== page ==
‘The economy is very weak’: Here’s why Cathie Wood believes the Fed will actually cut rates in 2023 — plus 3 stocks she likes right now to capitalize

by Eren Rosa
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‘The economy is very weak’: Here's why Cathie Wood believes the Fed will actually cut rates in 2023 — plus 3 stocks she likes right now to capitalize

‘The economy is very weak’: Here’s why Cathie Wood believes the Fed will actually cut rates in 2023 — plus 3 stocks she likes right now to capitalize

In an effort to tame rampant inflation, the Fed is raising interest rates aggressively. And rising rates have become a major drag on the stock market and the economy.

But according to Ark Invest’s Cathie Wood, the Fed may not stay hawkish for too long.

When asked whether she thinks the Fed will continue raising interest rates or cutting them next year during a recent Bloomberg interview, Wood’s answer was “the latter.”

“We’re getting all kinds of signals that the economy is very weak,” she says, pointing out that the labor market may not be as strong as the headline numbers suggest.

“We’re hearing one layoff after another. And we know the [Challenger, Gray & Christmas] survey says that layoffs are up 55% to 60% year over year.”

It’s not a pretty picture. But Wood remains committed to her go-to investment themes.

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‘We’re in a recession’

Politicians don’t like to use the “R-word,’ but the numbers suggest otherwise: real GDP in the U.S. slipped at an annual rate of 1.6% in Q1 and then fell another 0.9% in Q2.

Wood acknowledges the dire situation.

“We believe we’re in a recession: two consecutive quarters of real GDP declines is the beginning of that definition,” she tells Bloomberg. “Three consecutive months of declines in leading indicators, which we have now would suggest the same.”

A slowdown in the economy could make the Fed think twice about hiking rates.

But what about soaring inflation?

Wood doesn’t believe that the most quoted inflation numbers tell the whole story.

“The CPI, and to some measure the PPI, both of those are lagging indicators. The Fed is driving policy off of lagging indicators.”

She explains that gold prices — which she calls “the real inflation gauge” — peaked in August 2020 and are now in the low end of the recent trading range.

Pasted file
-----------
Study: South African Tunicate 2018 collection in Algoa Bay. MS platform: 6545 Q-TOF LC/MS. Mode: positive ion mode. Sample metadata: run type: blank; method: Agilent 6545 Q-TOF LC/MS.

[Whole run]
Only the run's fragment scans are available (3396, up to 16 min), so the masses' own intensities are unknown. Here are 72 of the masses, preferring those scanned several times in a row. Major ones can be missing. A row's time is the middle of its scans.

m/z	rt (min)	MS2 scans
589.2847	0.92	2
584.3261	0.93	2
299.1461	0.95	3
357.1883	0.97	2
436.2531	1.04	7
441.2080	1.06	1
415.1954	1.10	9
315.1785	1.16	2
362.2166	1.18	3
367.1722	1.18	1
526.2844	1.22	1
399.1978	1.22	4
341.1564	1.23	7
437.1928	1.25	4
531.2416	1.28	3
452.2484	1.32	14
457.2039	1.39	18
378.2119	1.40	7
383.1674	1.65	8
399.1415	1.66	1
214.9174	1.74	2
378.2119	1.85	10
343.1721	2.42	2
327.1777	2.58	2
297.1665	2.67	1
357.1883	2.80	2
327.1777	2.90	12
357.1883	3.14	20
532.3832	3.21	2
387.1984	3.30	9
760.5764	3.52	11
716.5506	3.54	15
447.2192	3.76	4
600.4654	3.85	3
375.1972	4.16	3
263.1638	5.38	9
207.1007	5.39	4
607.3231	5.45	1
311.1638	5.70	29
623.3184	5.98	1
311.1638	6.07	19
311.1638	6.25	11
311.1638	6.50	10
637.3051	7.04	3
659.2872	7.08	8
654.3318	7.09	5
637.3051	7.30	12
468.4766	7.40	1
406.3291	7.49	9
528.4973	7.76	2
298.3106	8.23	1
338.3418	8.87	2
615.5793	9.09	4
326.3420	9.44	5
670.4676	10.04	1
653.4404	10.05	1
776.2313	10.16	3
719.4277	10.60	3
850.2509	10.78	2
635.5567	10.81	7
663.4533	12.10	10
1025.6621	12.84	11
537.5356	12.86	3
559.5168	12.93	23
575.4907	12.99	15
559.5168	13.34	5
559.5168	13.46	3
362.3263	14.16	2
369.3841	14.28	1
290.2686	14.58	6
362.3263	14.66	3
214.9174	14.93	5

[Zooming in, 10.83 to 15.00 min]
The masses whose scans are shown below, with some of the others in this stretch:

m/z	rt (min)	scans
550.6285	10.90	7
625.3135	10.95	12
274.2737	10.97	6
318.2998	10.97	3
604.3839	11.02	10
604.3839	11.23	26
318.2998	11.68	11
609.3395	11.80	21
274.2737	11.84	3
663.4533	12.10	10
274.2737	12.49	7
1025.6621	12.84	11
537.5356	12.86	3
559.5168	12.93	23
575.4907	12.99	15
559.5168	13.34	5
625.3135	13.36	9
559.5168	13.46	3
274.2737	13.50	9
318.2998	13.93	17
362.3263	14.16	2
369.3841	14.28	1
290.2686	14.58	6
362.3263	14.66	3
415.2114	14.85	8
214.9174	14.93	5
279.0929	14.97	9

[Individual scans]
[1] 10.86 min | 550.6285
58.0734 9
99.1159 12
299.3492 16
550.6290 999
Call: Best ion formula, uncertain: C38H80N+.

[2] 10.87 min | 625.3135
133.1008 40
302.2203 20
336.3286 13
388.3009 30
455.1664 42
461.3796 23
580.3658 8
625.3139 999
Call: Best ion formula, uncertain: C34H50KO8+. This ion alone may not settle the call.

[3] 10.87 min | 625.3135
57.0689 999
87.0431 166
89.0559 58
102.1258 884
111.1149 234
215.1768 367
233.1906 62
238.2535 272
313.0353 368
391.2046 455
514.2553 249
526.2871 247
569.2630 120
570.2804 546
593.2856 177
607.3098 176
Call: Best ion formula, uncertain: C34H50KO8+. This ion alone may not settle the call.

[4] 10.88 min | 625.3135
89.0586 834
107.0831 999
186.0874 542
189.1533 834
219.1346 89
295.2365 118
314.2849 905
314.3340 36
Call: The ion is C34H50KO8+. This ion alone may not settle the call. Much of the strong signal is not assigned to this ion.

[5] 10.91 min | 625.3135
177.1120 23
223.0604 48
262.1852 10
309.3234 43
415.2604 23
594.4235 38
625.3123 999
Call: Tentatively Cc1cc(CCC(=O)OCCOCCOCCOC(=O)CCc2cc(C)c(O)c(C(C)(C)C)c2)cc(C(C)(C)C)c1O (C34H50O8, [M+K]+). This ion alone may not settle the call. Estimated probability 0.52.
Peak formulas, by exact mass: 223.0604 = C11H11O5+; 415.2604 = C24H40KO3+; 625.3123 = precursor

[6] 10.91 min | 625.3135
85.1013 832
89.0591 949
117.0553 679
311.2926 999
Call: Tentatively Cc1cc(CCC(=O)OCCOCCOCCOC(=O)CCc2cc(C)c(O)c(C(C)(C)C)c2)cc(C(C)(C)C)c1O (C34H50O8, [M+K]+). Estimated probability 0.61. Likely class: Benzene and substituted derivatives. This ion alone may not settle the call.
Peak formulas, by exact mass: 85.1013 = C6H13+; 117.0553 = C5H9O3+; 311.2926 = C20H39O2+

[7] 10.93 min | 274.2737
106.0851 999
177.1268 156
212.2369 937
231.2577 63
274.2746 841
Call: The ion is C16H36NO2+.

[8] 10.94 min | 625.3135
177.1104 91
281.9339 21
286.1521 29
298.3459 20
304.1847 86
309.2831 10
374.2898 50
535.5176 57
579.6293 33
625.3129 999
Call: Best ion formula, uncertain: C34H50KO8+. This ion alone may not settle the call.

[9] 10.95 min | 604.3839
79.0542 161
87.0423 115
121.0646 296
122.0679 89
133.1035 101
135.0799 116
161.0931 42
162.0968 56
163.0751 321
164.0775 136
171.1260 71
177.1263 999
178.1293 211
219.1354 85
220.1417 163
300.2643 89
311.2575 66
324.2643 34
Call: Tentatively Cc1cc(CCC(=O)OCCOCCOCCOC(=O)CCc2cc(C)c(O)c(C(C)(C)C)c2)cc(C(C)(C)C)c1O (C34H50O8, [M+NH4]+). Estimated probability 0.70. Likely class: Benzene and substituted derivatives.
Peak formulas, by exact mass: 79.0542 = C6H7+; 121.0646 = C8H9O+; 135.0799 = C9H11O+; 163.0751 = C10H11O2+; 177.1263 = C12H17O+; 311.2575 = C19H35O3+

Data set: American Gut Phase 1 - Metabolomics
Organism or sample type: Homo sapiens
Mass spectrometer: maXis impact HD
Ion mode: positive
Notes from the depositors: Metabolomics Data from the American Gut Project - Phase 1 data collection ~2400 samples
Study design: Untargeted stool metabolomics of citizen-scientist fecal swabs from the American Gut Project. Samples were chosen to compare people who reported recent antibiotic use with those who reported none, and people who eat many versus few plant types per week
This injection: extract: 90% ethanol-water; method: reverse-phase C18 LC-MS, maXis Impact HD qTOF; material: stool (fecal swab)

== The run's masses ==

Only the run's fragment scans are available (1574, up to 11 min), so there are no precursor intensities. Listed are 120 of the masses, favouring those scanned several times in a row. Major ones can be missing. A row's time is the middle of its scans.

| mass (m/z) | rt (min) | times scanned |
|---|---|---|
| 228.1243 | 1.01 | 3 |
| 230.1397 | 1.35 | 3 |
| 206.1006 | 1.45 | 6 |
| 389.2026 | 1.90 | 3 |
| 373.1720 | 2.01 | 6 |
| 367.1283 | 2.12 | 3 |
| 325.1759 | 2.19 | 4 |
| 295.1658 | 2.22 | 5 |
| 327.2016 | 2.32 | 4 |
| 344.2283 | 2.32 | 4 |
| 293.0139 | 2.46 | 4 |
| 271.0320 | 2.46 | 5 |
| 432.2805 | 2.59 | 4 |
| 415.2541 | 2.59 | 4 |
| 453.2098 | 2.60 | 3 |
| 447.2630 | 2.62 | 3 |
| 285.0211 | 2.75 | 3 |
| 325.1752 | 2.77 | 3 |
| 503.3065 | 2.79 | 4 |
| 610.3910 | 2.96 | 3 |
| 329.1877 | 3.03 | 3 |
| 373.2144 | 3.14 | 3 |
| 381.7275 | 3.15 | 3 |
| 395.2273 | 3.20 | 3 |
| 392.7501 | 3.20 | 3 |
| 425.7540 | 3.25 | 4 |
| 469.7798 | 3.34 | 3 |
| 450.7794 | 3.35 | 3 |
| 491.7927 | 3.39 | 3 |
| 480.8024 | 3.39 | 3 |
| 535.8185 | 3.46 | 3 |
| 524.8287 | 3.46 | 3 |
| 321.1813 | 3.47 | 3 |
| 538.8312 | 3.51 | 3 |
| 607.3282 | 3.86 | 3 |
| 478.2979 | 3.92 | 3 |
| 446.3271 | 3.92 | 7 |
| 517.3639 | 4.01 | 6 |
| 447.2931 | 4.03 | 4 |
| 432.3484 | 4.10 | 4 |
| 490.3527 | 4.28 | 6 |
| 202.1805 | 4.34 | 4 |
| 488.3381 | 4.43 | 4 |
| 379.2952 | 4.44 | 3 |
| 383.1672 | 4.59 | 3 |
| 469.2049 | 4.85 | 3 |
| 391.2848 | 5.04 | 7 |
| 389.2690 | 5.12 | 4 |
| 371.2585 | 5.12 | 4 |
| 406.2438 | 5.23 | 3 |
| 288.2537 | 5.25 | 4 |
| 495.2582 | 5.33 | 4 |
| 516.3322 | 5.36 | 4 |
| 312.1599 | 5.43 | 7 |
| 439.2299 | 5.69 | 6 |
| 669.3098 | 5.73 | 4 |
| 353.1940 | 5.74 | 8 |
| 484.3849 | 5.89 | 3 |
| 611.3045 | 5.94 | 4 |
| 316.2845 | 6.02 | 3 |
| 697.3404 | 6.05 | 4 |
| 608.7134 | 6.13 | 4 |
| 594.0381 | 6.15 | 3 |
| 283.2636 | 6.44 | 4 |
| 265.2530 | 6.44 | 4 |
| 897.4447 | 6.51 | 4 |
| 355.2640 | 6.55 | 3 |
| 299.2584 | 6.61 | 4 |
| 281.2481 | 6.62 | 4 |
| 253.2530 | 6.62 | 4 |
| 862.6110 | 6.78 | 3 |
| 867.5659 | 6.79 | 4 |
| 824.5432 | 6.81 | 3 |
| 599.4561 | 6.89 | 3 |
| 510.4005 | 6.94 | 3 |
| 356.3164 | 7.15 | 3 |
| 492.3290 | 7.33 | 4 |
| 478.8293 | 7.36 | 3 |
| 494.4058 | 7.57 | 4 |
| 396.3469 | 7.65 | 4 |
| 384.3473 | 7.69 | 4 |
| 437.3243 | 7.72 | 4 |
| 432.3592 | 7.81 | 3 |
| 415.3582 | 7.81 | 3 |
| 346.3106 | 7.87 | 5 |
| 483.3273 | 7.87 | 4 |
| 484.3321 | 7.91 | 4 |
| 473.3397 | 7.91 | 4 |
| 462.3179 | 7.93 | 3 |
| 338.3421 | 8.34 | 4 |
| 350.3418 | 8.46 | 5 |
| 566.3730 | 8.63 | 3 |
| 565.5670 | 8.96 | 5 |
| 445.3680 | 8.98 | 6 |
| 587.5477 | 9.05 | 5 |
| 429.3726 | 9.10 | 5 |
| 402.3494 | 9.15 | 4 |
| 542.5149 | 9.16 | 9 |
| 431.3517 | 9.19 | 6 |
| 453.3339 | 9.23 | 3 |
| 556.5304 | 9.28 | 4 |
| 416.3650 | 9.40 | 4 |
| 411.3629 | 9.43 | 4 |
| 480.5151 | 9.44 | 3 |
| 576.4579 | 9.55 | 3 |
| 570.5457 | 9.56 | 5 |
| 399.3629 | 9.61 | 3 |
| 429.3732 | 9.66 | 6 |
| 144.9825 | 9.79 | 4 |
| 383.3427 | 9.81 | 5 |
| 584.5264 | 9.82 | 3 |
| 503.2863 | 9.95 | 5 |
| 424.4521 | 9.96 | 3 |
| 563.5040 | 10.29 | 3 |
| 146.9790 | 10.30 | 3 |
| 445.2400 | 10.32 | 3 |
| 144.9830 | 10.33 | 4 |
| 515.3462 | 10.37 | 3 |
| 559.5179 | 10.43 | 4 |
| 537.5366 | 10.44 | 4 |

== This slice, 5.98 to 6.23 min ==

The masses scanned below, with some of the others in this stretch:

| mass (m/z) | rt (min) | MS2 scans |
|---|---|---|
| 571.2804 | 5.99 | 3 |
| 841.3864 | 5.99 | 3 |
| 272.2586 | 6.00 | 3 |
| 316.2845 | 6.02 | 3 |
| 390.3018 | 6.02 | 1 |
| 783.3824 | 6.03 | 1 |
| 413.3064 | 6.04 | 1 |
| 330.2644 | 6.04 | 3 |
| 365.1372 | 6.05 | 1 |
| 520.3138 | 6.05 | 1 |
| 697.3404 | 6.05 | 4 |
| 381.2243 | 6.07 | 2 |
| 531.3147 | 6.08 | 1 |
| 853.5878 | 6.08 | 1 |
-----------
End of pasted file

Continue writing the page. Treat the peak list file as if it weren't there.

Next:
Staying committed to innovation

No matter what the Fed does next, its massive rate hikes — or rather the expectation of those rate hikes — have resulted in a slump in the stock market.

The S&P 500 is down 12% year to date, while Wood’s flagship fund Ark Innovation ETF (ARKK) tumbled by more than 45% during the same period.

But the super investor is sticking to her guns.

When asked why not keep more cash (instead of allocating it to stocks) given this tough economic backdrop, Wood’s response is simple: “We are going to be 100% invested in innovation.”

She explains that innovation will solve problems — and there are plenty of problems at the moment.

“We’ve got the supply chain problems, which we’re still hearing about. We’ve got energy and food prices up because of the war, really hurting consumer purchasing power,” says Wood.

“And so I think better, cheaper, faster, more productive, more efficient, more creative, is going to win. That’s what innovation is.”

Indeed, we can see that investment theme in the top holdings at ARKK.

Tesla (TSLA): the electric vehicle maker is currently the largest holding at ARKK, accounting for 8.9% of the fund’s weight. In a report earlier this year, Ark Invest projected a share price of $4,600 for Tesla by 2026 — representing a potential upside of over 400% from where the stock sits today.

Zoom Video Communications (ZM): shares of this video communications company tumbled nearly 40% in 2022, but Ark Invest sees a glorious revival in the not-too-distant future. Ark Invest released a research report in June, outlining how Zoom’s share price could reach $1,500 in 2026. Zoom is the second largest holding at ARKK with an 8.3% weight.

Roku (ROKU): Roku — the third largest holding at ARKK — is another beaten-down name. Shares have fallen 65% in 2022. But the company continues to capitalize on the secular trend of on-demand video streaming. In Q2, Roku added 1.8 million active accounts, bringing its total active accounts to 63.1 million.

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This article provides information only and should not be construed as advice. It is provided without warranty of any kind.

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